Nesta launches £3.7m small-scale loan fund for arts and culture
A £3.7 million investment fund for the arts has been created to address a “gap in the market” for small-scale loans.
The fund, created by Nesta, will focus on organisations seeking funding to carry out work that will benefit their community and wider society.
Arts and cultural organisations in England will be able to apply for repayable loans of between £25,000 and £150,000 as part of the Cultural Impact Development Fund, which is intended to help companies “achieve social impact and improve their resilience”.
Repayment terms will be of one to five years, and interest rates will range between 5.5% and 8.5%.
Nesta said the fund had been designed to offer financial incentives for organisations considering social and community-led projects – reduced interest rates could be offered for those that prove they have brought about change in their community.
The fund has been created in response to a recent survey, carried out by Nesta, which highlighted a demand for repayable finance within the arts sector. Nesta said demand for small-scale loans was particularly strong.
Fran Sanderson, director of arts and cultural investments and programmes at Nesta, said it hoped the loans would help smaller organisations all over the country boost revenue and increase their impact.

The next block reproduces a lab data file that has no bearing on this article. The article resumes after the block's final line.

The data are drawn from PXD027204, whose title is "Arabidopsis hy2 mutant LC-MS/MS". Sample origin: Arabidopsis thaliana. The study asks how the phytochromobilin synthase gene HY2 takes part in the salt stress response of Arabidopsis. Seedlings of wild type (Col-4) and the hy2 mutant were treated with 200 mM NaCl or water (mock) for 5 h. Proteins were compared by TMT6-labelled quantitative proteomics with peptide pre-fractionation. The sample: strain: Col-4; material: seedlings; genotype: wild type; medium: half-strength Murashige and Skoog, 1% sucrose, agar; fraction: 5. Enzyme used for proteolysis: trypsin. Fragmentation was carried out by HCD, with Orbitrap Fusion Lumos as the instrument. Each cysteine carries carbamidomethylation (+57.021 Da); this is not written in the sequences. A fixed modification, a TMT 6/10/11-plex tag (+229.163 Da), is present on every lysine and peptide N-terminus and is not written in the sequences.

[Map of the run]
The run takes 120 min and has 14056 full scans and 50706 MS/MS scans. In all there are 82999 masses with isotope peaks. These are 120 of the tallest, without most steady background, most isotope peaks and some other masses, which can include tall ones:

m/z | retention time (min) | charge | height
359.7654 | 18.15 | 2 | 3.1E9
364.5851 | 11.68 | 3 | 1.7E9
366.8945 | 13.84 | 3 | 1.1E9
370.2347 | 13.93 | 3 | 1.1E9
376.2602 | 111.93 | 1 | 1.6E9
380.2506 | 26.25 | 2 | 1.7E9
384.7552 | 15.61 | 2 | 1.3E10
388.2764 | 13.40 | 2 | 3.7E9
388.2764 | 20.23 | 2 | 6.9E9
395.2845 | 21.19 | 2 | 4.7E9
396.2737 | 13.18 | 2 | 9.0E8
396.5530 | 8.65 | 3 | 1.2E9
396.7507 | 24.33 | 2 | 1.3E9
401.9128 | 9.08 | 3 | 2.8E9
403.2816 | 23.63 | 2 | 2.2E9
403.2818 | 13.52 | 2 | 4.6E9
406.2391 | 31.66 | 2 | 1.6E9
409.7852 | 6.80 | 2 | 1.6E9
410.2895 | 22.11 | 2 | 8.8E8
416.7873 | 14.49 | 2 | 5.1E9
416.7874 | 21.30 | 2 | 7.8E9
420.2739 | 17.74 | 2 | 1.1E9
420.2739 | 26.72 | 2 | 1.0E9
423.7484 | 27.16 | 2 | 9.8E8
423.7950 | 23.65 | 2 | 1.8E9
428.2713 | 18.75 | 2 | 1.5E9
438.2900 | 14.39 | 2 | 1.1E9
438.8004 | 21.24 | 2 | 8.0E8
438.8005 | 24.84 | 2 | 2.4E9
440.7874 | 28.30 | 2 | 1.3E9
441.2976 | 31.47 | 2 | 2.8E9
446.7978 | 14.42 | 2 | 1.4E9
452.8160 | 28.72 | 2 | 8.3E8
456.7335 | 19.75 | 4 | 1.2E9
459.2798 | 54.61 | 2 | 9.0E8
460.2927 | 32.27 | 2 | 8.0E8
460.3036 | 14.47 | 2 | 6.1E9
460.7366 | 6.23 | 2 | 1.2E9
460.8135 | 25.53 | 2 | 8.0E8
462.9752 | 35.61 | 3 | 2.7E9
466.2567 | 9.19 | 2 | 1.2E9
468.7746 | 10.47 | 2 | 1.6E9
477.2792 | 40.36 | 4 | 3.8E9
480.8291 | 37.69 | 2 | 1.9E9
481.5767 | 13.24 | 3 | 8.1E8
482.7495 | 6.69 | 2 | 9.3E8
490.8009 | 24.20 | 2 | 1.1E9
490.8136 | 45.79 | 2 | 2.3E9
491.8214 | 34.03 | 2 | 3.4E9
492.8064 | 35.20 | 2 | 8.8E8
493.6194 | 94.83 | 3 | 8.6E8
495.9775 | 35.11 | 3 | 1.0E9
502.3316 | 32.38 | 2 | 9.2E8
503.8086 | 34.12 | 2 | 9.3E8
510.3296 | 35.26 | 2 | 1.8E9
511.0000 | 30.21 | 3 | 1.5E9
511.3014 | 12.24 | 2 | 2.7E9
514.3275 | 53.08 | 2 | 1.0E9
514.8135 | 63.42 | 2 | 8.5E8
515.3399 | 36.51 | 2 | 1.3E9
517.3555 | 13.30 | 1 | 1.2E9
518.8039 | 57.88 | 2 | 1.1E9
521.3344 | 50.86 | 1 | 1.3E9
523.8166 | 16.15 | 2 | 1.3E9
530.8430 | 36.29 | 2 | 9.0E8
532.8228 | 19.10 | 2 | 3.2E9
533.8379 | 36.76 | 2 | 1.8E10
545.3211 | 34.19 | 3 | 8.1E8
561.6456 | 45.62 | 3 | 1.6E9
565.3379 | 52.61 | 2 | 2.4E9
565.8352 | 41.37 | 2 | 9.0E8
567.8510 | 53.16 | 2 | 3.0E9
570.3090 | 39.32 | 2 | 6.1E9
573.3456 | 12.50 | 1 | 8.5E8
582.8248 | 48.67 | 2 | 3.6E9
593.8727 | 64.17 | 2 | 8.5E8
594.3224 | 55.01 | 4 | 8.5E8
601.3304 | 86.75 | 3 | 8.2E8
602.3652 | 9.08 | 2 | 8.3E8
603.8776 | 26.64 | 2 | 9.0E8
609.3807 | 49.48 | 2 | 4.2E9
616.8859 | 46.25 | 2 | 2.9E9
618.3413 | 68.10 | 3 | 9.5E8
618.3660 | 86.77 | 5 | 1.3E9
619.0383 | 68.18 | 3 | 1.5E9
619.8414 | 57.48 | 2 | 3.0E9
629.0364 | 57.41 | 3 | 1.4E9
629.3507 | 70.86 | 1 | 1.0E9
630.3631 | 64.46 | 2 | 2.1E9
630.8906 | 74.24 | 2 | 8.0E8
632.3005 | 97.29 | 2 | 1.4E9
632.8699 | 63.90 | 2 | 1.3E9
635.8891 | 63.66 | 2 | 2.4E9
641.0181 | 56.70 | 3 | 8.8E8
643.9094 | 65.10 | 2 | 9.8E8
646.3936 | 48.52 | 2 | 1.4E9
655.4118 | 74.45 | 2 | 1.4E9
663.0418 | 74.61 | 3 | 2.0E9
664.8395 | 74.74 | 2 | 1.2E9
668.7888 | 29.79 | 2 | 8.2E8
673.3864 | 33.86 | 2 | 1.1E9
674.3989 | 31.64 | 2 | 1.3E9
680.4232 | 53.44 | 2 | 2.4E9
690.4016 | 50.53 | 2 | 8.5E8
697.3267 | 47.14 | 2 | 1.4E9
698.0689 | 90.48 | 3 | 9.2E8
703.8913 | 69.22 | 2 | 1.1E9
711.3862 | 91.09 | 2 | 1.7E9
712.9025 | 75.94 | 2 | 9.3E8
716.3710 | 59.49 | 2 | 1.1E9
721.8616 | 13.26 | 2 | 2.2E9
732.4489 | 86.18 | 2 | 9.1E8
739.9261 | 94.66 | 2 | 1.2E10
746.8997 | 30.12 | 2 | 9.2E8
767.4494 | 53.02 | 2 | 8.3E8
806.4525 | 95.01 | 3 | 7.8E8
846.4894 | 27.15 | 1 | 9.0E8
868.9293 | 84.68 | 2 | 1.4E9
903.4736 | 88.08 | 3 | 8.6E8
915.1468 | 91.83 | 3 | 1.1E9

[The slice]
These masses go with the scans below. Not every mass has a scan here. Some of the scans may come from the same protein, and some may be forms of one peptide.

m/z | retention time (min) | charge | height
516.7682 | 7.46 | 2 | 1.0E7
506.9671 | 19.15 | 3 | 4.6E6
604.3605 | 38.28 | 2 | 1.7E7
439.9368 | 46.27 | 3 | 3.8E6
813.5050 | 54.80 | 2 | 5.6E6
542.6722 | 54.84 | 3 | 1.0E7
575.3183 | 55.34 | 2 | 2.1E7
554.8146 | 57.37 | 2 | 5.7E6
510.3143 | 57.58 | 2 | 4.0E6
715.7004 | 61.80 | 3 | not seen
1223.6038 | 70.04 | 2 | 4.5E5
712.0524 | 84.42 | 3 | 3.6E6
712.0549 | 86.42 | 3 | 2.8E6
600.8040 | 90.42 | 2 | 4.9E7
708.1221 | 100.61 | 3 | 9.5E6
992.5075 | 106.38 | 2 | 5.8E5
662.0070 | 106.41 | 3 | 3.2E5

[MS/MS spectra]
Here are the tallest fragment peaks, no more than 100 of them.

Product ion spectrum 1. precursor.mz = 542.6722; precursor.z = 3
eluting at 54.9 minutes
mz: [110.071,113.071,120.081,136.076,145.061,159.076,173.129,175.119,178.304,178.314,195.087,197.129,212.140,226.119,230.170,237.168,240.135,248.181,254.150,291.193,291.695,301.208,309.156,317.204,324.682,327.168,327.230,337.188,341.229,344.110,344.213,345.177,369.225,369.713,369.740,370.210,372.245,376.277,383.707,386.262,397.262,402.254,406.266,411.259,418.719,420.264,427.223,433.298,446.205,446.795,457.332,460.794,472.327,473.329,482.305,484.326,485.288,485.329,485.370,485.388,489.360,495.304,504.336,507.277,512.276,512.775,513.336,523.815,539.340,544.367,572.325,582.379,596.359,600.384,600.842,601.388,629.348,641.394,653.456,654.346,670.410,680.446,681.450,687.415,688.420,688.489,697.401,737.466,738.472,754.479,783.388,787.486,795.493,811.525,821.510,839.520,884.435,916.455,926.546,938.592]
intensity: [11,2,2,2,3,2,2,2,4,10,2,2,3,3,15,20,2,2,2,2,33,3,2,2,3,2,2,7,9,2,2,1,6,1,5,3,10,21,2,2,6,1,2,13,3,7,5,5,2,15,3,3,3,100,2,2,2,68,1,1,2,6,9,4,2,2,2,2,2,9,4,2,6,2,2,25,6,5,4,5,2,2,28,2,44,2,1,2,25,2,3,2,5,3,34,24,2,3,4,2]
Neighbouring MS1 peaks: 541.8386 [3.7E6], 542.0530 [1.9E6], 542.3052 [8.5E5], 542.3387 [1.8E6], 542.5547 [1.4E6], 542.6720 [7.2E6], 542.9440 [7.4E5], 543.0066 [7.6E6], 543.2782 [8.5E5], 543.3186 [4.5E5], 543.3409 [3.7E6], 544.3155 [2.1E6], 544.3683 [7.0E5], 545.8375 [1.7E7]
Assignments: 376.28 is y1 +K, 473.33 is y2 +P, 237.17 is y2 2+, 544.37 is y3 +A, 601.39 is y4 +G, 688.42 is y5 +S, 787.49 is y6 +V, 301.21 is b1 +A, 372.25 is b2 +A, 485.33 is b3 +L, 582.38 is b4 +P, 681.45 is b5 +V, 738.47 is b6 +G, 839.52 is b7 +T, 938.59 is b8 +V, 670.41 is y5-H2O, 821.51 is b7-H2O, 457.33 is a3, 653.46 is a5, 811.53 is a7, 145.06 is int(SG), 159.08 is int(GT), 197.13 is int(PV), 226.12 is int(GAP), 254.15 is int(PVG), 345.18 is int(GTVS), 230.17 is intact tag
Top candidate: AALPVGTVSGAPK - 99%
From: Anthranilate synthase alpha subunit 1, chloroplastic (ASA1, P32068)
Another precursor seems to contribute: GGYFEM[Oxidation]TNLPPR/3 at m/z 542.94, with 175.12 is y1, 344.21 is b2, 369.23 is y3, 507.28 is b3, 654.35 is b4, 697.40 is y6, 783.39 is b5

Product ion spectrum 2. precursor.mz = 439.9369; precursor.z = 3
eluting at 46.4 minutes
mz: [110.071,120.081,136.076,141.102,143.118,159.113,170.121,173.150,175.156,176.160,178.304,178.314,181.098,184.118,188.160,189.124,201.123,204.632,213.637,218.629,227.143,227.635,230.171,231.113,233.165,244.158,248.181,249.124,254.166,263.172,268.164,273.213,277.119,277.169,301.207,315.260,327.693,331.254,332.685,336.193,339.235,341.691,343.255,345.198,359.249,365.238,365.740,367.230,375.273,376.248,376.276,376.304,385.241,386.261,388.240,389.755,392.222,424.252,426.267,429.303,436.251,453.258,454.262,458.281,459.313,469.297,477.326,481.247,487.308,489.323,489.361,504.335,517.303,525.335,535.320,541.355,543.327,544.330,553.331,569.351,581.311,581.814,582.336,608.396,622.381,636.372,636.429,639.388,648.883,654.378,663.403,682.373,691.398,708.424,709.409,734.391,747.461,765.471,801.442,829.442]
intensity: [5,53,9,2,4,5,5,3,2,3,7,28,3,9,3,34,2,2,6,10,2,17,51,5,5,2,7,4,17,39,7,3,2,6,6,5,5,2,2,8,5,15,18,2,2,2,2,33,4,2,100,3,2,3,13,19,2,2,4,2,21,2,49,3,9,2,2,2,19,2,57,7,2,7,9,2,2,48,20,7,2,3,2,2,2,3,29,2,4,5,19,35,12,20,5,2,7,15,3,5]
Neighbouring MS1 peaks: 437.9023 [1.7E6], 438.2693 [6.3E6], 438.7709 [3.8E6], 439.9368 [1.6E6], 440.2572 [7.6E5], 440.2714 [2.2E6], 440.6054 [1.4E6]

“We believe fervently in the power of arts, culture and creativity to engage and empower even the most marginalised in society, and the passion of organisations working in the sector to drive positive change for individuals, communities and wider society,” she added.
The programme is managed by Nesta and funded by Access, a foundation for social investment, with partners the Big Lottery Fund and Big Society Capital.
It follows a similar scheme, the Arts Impact Fund, which has provided larger loans, of between £150,000 and £600,000, over the past three years.
Sanderson continued: “We are really excited to have this opportunity to partner with Access to address the gap in the market for smaller loans that we could clearly see whilst managing the Arts Impact Fund.”